The applicant’s lawyers, having the view that judicial authorization was required, requested and obtained the intervention of a duty investigating judge of the Amsterdam Regional Court. The investigating judge noted that by law he lacked competence in the matter, but expressed the view that the needs of the criminal investigation outweighed the applicant’s company’s journalistic privilege. He stated that he would have been prepared to give an order to seize the CD-ROM and authorize a search of the offices. Subsequently, the applicants handed over the CD-ROM which was formally seized by the public prosecutor. The Regional Court later lifted the order and returned the CD-ROM, but declined the applicant’s request that the information obtained be destroyed and not used.
After emphasizing that the ‘freedom to receive and impart information and ideas without interference by public authorities’ protected by art 10 of the Convention is one of the ‘cornerstones of freedom of the press’, the Court set out to decide whether there had been an ‘interference’ with a right guaranteed by art 10. The Court held that it was not necessary and that an act of compulsion had resulted in the actual disclosure or prosecution of journalistic sources to determine whether there had been an interference with the right of journalists to maintain the confidence of these sources. Furthermore, the Court held that the threat of a search of the applicant’s premises, ‘accompanied as it was by the arrest, for a brief period, of a journalist – was plainly a credible one; the Court must take it as seriously as it would have taken the authorities’ actions had the threat been carried out’.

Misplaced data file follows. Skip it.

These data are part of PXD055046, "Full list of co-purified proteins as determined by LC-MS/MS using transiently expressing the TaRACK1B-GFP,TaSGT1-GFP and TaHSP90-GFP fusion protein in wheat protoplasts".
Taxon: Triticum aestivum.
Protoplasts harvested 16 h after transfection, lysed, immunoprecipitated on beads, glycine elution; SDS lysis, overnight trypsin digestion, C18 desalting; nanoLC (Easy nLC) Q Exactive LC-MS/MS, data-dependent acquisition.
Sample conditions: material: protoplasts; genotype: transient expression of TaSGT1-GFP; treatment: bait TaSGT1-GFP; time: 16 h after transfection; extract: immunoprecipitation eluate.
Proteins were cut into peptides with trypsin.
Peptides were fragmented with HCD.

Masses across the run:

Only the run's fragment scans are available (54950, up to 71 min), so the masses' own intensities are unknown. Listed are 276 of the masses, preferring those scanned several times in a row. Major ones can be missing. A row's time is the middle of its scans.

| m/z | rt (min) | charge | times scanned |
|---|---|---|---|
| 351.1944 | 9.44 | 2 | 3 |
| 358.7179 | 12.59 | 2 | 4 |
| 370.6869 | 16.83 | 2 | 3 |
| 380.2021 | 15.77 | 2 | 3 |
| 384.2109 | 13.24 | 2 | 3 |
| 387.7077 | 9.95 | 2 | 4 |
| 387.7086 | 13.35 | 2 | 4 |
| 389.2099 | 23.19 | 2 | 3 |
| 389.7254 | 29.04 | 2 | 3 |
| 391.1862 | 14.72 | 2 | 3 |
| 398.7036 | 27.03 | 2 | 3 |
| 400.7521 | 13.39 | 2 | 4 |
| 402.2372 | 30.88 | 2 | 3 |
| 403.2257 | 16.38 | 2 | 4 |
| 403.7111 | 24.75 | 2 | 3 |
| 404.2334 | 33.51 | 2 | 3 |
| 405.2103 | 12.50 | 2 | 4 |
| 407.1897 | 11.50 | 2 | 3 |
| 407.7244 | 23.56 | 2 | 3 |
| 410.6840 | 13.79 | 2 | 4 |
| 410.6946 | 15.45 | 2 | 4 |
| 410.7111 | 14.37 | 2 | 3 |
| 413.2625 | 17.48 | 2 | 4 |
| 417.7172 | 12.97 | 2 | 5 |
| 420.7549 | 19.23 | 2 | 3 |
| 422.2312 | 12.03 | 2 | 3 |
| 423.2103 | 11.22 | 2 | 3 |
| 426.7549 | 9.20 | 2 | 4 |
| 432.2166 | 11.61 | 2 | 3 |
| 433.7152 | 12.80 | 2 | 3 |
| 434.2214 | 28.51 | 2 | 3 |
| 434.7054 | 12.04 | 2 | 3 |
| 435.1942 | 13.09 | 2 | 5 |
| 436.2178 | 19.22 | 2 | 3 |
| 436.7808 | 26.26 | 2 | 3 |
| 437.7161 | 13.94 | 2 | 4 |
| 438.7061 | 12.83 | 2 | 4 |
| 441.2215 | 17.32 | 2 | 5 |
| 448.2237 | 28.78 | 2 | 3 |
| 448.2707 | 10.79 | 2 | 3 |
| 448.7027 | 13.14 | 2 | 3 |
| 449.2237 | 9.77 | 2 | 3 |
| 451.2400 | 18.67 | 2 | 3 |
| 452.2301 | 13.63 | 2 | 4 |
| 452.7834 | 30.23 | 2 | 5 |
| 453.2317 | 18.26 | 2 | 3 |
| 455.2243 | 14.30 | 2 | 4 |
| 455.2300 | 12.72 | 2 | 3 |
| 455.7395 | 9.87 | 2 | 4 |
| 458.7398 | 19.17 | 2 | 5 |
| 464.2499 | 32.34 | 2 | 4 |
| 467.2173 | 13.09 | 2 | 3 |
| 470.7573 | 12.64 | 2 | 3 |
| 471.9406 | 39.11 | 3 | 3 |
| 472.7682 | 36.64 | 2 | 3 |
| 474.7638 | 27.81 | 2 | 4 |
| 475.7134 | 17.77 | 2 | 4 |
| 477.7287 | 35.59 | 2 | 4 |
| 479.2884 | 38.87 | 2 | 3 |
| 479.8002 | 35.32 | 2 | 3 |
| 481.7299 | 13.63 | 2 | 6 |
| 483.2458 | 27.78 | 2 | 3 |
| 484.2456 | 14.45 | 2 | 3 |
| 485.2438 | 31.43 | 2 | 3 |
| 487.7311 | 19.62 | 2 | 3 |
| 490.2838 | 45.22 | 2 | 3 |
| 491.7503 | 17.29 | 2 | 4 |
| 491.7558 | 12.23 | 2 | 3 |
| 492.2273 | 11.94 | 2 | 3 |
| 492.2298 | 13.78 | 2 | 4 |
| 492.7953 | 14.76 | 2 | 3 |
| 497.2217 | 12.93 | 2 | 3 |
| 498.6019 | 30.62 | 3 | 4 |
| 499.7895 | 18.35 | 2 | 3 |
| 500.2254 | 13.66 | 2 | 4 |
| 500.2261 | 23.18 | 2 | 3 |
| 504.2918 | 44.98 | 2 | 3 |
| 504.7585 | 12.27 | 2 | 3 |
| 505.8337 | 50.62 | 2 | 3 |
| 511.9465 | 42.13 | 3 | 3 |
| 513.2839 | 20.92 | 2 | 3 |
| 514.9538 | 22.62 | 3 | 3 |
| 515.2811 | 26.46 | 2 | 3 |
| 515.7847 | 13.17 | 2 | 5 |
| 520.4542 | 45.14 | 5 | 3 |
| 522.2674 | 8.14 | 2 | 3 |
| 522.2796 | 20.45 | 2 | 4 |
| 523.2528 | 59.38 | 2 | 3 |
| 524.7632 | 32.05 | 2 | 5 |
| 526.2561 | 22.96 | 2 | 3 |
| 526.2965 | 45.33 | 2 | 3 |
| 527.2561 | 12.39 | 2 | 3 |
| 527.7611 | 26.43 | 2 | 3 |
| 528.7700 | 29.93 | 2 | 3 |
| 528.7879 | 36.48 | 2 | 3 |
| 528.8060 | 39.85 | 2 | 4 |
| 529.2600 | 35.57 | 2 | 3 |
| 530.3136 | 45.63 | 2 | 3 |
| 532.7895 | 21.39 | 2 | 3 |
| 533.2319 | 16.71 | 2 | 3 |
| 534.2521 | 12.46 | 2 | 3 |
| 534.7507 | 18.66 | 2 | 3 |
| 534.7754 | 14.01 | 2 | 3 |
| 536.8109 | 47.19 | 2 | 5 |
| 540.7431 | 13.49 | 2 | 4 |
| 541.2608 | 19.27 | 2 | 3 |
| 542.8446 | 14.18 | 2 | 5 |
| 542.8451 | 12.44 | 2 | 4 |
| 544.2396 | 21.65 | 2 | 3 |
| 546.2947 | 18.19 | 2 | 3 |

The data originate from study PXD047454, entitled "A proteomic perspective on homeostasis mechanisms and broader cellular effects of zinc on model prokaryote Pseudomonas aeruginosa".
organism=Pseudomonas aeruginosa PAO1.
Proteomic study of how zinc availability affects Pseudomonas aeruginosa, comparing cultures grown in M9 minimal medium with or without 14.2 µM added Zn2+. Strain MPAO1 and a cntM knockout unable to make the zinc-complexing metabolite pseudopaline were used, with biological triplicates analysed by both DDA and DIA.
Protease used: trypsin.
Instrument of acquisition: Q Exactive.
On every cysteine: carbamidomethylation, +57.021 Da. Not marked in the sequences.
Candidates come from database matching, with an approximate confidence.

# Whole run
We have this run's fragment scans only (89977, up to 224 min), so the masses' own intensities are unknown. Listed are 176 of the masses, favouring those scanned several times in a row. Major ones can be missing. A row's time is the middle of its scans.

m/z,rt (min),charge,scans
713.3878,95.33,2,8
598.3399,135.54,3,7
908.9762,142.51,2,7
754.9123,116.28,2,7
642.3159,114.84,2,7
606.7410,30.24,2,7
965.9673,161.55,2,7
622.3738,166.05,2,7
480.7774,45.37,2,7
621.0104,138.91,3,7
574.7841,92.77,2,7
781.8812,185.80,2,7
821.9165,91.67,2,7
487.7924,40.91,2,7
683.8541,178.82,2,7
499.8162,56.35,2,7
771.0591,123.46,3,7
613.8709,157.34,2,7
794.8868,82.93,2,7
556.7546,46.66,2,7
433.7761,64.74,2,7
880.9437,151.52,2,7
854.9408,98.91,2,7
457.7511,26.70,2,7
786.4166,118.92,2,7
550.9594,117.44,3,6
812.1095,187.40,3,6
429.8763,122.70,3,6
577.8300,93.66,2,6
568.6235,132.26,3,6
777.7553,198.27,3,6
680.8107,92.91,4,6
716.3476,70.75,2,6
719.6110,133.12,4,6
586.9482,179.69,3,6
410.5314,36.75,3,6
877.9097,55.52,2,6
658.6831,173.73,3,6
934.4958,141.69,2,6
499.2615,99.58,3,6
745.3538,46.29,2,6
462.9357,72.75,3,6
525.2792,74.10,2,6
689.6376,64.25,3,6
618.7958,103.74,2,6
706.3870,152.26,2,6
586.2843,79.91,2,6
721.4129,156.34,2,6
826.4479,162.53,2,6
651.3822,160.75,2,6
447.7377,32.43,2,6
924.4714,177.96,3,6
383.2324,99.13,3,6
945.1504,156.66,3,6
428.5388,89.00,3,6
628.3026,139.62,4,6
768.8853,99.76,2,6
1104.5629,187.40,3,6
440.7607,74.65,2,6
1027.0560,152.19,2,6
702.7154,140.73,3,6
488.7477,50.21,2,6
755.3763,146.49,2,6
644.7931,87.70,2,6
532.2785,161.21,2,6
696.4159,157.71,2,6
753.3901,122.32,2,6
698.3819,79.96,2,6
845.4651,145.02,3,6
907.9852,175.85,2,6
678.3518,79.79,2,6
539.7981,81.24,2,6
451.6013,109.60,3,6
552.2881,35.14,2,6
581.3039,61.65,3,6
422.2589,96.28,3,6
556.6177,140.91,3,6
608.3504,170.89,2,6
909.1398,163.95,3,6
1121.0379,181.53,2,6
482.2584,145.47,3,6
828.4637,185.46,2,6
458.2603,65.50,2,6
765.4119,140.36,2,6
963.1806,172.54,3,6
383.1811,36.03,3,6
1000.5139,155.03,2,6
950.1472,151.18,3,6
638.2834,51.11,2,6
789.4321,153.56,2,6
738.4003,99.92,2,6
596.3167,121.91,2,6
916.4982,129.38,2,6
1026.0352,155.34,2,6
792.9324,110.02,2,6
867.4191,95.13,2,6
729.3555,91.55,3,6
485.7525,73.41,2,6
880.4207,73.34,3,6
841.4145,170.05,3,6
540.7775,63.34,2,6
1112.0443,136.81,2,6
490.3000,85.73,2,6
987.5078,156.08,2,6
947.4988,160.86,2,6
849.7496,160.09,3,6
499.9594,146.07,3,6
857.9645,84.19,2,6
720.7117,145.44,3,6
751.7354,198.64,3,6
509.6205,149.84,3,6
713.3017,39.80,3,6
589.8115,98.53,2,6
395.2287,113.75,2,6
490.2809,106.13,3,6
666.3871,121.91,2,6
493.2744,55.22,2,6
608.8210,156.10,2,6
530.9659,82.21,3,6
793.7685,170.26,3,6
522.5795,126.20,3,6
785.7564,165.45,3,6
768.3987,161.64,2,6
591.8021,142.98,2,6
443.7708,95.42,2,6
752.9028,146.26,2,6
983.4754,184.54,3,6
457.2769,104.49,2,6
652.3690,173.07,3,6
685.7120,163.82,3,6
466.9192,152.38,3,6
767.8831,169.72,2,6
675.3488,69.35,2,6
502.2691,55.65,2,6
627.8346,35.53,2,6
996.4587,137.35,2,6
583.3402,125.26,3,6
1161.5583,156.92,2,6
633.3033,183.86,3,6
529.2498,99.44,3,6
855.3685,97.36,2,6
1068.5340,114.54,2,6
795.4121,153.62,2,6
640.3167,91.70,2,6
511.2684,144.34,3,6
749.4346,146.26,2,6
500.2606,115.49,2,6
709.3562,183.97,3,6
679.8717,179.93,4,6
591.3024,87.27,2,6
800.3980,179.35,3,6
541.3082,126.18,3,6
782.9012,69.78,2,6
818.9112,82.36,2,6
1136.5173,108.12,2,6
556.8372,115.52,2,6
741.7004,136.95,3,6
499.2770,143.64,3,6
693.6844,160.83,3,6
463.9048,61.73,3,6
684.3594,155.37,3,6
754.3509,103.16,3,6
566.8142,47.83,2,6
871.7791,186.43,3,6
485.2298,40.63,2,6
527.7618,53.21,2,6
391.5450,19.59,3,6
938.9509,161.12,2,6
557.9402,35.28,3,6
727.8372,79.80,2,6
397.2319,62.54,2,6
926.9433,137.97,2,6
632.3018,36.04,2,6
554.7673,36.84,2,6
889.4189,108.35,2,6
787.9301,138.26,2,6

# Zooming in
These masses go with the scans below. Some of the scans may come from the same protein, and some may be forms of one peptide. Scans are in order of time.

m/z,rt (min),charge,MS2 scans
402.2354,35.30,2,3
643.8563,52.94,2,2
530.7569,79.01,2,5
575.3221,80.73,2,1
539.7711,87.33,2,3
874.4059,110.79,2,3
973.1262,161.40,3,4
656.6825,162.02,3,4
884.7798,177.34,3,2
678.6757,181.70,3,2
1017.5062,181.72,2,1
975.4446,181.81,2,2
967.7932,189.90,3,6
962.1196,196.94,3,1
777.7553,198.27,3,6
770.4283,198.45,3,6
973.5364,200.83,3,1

After concluding that the case indeed did concern an interference with the freedom to receive and impart information as guaranteed under art 10(1), the Court examined whether the interference was permissible under art 10(2), in particular whether the interference was ‘prescribed by law’.
The Court found that a statutory basis for the interference existed in Netherlands law, but there was no statutory requirement of judicial oversight, review or control. The Court noted that ‘the Convention not only requires that the impugned measure should have some basis in domestic law, but also refesr to the quality of the law in question’. The Court held that the law must ‘afford a measure of legal protection against arbitrary interferences by public authorities with the rights safeguarded by the Constitution’ and that ‘the law must indicate with sufficient clarity the scope of any [legal discretion granted to the executive] and the manner of its exercise’.